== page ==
No not me, sadly :-(

RP has a nice article on and exceprting a piece by Richard Benedick on Climate Policy. One bit that struck me:

These UN mega-conferences have by now developed a predictable pattern. Considerable time is occupied by tedious problems of coordinating positions and tactics, both inside the huge national delegations and within blocs of countries such as the European Union and other regional or “like-minded” coalitions. There are the usual dire warnings– fully justifiable–of impending global catastrophe. There are trivial protocol debates and ritualistic ministerial speeches exhorting complicated and unrealistic actions. There are cultural diversions such as boat rides on the Rhine or dance performances in Marrakech. As the end nears, all-night negotiating sessions contribute to a sense of destiny. But despite the customary self-congratulatory finale, the results at Nairobi, as at preceding meetings, were embarrassingly meager. . . Part of the problem, as he sees it, is a short-term obsession with targets and timetables. The climate meetings, obsessively focused on short-term targets and timetables applying only to industrialized nations, have become trapped in a process that is unmanageable, inefficient, and impervious to serious negotiation of complex issues that have profound environmental, economic, and social implications extending over many decades into the future. . .

I added the bolding. I’ve never been to one of these things, but my impression is that another major part of the problem is that these conferences, whilst just about a waste of time, and certainly a waste of money and GHG, are nonetheless a fun boondoggle for a large pile of people. They are also a jolly useful substitute for any kind of action. Its also become pretty clear that they are never going to achieve anything, so no-one really gets blamed for them failing.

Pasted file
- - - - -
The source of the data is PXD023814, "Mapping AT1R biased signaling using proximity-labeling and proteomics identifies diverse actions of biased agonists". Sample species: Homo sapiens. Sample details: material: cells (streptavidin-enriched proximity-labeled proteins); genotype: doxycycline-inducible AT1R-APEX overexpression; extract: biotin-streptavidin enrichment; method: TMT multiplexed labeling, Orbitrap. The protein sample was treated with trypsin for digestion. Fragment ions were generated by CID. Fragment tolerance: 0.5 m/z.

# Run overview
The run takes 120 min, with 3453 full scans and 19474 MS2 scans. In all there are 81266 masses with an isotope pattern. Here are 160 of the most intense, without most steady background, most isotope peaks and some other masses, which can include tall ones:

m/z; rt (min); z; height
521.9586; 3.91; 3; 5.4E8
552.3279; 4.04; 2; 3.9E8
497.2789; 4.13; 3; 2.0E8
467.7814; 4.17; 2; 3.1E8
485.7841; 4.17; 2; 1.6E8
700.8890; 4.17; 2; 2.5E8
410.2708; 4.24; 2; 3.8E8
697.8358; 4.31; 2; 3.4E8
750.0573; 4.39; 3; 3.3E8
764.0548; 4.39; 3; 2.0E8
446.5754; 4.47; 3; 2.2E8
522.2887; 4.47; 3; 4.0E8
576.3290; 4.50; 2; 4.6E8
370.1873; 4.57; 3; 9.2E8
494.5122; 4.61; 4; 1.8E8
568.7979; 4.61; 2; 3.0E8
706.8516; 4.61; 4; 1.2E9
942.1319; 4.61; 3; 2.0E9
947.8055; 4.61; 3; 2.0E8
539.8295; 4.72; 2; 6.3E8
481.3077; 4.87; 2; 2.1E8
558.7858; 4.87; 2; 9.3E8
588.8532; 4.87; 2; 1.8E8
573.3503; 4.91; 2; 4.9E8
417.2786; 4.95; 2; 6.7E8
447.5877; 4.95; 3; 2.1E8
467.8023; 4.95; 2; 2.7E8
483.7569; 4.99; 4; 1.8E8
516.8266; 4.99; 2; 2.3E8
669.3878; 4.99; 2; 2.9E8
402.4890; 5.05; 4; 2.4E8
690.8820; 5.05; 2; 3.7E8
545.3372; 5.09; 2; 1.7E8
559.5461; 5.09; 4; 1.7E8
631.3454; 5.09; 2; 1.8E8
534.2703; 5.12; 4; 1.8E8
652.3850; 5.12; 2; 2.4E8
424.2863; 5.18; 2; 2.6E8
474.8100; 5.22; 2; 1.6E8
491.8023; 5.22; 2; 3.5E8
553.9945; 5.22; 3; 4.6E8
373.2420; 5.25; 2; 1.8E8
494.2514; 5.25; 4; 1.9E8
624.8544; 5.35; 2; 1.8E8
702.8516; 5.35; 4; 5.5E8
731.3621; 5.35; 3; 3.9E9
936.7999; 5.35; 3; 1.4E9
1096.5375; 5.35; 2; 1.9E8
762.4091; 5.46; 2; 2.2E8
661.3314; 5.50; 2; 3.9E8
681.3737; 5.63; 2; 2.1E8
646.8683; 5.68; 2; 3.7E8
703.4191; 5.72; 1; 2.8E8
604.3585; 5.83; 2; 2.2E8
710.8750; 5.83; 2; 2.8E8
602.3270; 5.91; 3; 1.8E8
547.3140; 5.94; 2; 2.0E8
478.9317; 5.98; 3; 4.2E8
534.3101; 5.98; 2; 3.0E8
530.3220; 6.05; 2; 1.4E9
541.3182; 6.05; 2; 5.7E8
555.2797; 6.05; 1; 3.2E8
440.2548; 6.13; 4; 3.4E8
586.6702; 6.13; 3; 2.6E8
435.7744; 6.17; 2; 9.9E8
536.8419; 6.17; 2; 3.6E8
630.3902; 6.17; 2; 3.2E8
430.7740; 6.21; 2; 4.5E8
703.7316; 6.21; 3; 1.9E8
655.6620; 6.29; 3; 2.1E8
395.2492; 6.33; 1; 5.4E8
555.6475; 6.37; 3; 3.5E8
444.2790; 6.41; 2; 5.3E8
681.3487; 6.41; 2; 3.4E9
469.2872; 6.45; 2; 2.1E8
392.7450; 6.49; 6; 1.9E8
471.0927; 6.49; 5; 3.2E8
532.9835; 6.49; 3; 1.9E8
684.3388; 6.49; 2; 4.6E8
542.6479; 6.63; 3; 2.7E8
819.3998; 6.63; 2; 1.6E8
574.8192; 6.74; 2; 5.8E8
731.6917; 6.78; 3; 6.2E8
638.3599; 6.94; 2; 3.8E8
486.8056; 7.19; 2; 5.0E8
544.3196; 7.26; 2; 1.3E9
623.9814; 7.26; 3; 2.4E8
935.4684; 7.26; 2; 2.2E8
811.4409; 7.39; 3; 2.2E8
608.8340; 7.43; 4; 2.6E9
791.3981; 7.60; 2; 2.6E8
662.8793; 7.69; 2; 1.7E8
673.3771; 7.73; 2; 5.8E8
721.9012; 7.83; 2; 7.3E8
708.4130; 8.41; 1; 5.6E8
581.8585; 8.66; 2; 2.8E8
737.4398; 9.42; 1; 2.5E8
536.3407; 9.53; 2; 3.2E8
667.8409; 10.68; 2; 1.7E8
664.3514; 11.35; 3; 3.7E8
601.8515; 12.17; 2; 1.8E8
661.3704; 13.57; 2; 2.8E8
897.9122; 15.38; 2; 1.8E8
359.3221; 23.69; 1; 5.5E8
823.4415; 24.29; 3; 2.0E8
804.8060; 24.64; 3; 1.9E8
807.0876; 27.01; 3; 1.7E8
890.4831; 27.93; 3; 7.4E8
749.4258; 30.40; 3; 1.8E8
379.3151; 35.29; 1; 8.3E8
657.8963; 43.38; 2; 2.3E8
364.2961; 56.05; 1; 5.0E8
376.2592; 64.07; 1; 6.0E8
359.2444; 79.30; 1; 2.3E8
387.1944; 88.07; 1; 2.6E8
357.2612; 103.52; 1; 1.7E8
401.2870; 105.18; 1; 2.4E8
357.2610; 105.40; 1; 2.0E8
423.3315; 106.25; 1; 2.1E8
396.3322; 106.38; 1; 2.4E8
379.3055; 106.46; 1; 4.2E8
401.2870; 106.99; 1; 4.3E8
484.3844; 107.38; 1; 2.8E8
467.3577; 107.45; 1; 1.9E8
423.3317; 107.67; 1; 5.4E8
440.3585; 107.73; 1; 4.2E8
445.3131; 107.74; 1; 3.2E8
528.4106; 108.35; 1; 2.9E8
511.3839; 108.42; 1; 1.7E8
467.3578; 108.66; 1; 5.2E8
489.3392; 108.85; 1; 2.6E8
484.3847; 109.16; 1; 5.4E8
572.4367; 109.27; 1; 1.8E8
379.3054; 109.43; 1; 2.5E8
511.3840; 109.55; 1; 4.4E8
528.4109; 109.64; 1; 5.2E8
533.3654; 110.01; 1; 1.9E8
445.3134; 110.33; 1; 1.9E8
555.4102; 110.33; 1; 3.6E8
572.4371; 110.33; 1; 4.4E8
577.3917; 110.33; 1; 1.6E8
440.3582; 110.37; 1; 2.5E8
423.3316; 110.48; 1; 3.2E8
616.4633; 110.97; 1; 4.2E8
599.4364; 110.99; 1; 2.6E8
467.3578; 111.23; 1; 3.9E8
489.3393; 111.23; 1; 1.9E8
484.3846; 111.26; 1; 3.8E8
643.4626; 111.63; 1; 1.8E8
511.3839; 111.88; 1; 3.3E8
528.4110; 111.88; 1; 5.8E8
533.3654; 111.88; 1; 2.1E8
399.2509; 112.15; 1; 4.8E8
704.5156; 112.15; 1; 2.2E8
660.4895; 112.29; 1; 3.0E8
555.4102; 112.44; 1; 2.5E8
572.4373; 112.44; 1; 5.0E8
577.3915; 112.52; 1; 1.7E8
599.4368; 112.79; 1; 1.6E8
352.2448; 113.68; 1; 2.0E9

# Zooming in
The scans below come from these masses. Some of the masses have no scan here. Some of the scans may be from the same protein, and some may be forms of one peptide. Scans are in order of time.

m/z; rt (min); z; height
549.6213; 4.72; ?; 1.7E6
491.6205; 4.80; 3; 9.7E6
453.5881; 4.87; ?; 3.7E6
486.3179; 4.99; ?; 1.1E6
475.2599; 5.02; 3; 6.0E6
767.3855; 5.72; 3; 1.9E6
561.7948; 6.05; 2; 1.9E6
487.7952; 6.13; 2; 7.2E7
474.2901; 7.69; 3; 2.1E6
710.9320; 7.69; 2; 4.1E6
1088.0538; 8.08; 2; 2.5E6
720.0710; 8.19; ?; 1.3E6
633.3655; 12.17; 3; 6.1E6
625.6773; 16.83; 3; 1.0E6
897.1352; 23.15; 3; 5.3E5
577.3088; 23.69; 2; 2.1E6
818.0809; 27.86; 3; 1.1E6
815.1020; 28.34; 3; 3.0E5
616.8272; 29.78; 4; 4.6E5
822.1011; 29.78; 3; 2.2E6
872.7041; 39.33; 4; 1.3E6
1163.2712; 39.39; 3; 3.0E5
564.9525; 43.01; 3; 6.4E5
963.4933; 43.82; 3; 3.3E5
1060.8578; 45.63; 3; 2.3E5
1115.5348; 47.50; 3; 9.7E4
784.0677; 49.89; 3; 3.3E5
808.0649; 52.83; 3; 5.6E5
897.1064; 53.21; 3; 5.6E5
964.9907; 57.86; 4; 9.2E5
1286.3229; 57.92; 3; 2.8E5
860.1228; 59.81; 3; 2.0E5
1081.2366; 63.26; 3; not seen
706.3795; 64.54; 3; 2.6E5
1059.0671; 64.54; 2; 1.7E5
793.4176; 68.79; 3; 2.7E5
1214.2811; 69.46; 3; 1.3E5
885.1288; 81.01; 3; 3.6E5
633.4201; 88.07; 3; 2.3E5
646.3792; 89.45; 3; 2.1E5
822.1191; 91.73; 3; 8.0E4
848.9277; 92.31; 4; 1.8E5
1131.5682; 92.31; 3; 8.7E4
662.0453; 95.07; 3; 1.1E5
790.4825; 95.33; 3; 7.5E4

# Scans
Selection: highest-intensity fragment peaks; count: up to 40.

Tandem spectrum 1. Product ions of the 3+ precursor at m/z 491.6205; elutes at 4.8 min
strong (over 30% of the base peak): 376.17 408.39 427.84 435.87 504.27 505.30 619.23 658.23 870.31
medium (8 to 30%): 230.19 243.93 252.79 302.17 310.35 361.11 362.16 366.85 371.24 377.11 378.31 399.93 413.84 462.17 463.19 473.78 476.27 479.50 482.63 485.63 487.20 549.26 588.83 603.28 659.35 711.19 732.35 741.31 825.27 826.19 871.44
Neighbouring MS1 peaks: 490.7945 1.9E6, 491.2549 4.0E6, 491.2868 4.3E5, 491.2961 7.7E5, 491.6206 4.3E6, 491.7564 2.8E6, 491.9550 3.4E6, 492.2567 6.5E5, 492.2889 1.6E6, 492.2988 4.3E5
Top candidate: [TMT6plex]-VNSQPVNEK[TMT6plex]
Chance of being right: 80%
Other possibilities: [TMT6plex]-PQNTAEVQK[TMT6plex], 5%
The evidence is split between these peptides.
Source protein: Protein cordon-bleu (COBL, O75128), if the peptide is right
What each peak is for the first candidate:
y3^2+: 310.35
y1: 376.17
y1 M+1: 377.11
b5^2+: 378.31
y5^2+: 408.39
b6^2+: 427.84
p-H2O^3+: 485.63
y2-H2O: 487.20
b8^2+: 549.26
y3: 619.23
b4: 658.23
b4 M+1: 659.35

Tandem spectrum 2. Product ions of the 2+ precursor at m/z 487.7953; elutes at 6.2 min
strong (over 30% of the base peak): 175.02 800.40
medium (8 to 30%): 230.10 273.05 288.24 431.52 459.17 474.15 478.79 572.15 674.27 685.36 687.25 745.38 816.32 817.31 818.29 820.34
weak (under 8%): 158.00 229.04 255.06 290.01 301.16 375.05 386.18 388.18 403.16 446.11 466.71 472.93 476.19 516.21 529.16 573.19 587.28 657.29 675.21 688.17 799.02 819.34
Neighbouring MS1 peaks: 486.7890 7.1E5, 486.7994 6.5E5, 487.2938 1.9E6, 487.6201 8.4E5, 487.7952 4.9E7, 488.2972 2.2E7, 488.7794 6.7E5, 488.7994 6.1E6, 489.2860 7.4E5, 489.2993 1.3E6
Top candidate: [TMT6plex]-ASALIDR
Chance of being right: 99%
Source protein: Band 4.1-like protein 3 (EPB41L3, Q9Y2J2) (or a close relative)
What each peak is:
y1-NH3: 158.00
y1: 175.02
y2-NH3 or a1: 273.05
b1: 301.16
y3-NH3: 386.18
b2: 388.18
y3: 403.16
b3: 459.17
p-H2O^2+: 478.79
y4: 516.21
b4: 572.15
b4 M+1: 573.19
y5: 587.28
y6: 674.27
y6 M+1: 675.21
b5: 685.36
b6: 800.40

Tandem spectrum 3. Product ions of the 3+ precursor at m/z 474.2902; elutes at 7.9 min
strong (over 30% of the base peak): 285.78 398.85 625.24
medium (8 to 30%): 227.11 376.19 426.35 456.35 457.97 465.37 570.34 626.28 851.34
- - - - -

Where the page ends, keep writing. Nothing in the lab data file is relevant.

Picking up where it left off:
The thoughts re the comparison with Montreal are interesting, but I’m not sure how useful they are. Global warming is a much harder issue; ozone turned out to be fairly easy.


  1. #1 Steve Bloom

    Well, of course. Would Benedick be surprised to find out that the same stuff goes on at the local government level? Generally speaking, it just plain takes a whole lot of talk to result in substantial action (a process which at the local government level here in the U.S. is called obtaining “buy-in”). Put another way, does Benedick imagine that concerted international action on climate change can occur without an international conference or two? Um. That said, as long as things stand where they are with U.S. government policy, I’m perfectly willing to entertain the idea that events like the Nairobi conference can never be much more than wheel-spinning. Media coverage of them does tend to add a little useful pressure, though.

    Featuring Benedick’s article is standard-issue RP Jr.: If only they would change the mode of discussion at those conferences, progress could be made. It’s just the reverse: The mode of discussion is a consequence of the fact that progress can’t be made. All of which leads me to wonder if the advocacy of such a view by RP Jr. doesn’t amount to the “policyization” of climate science. I rather think it does.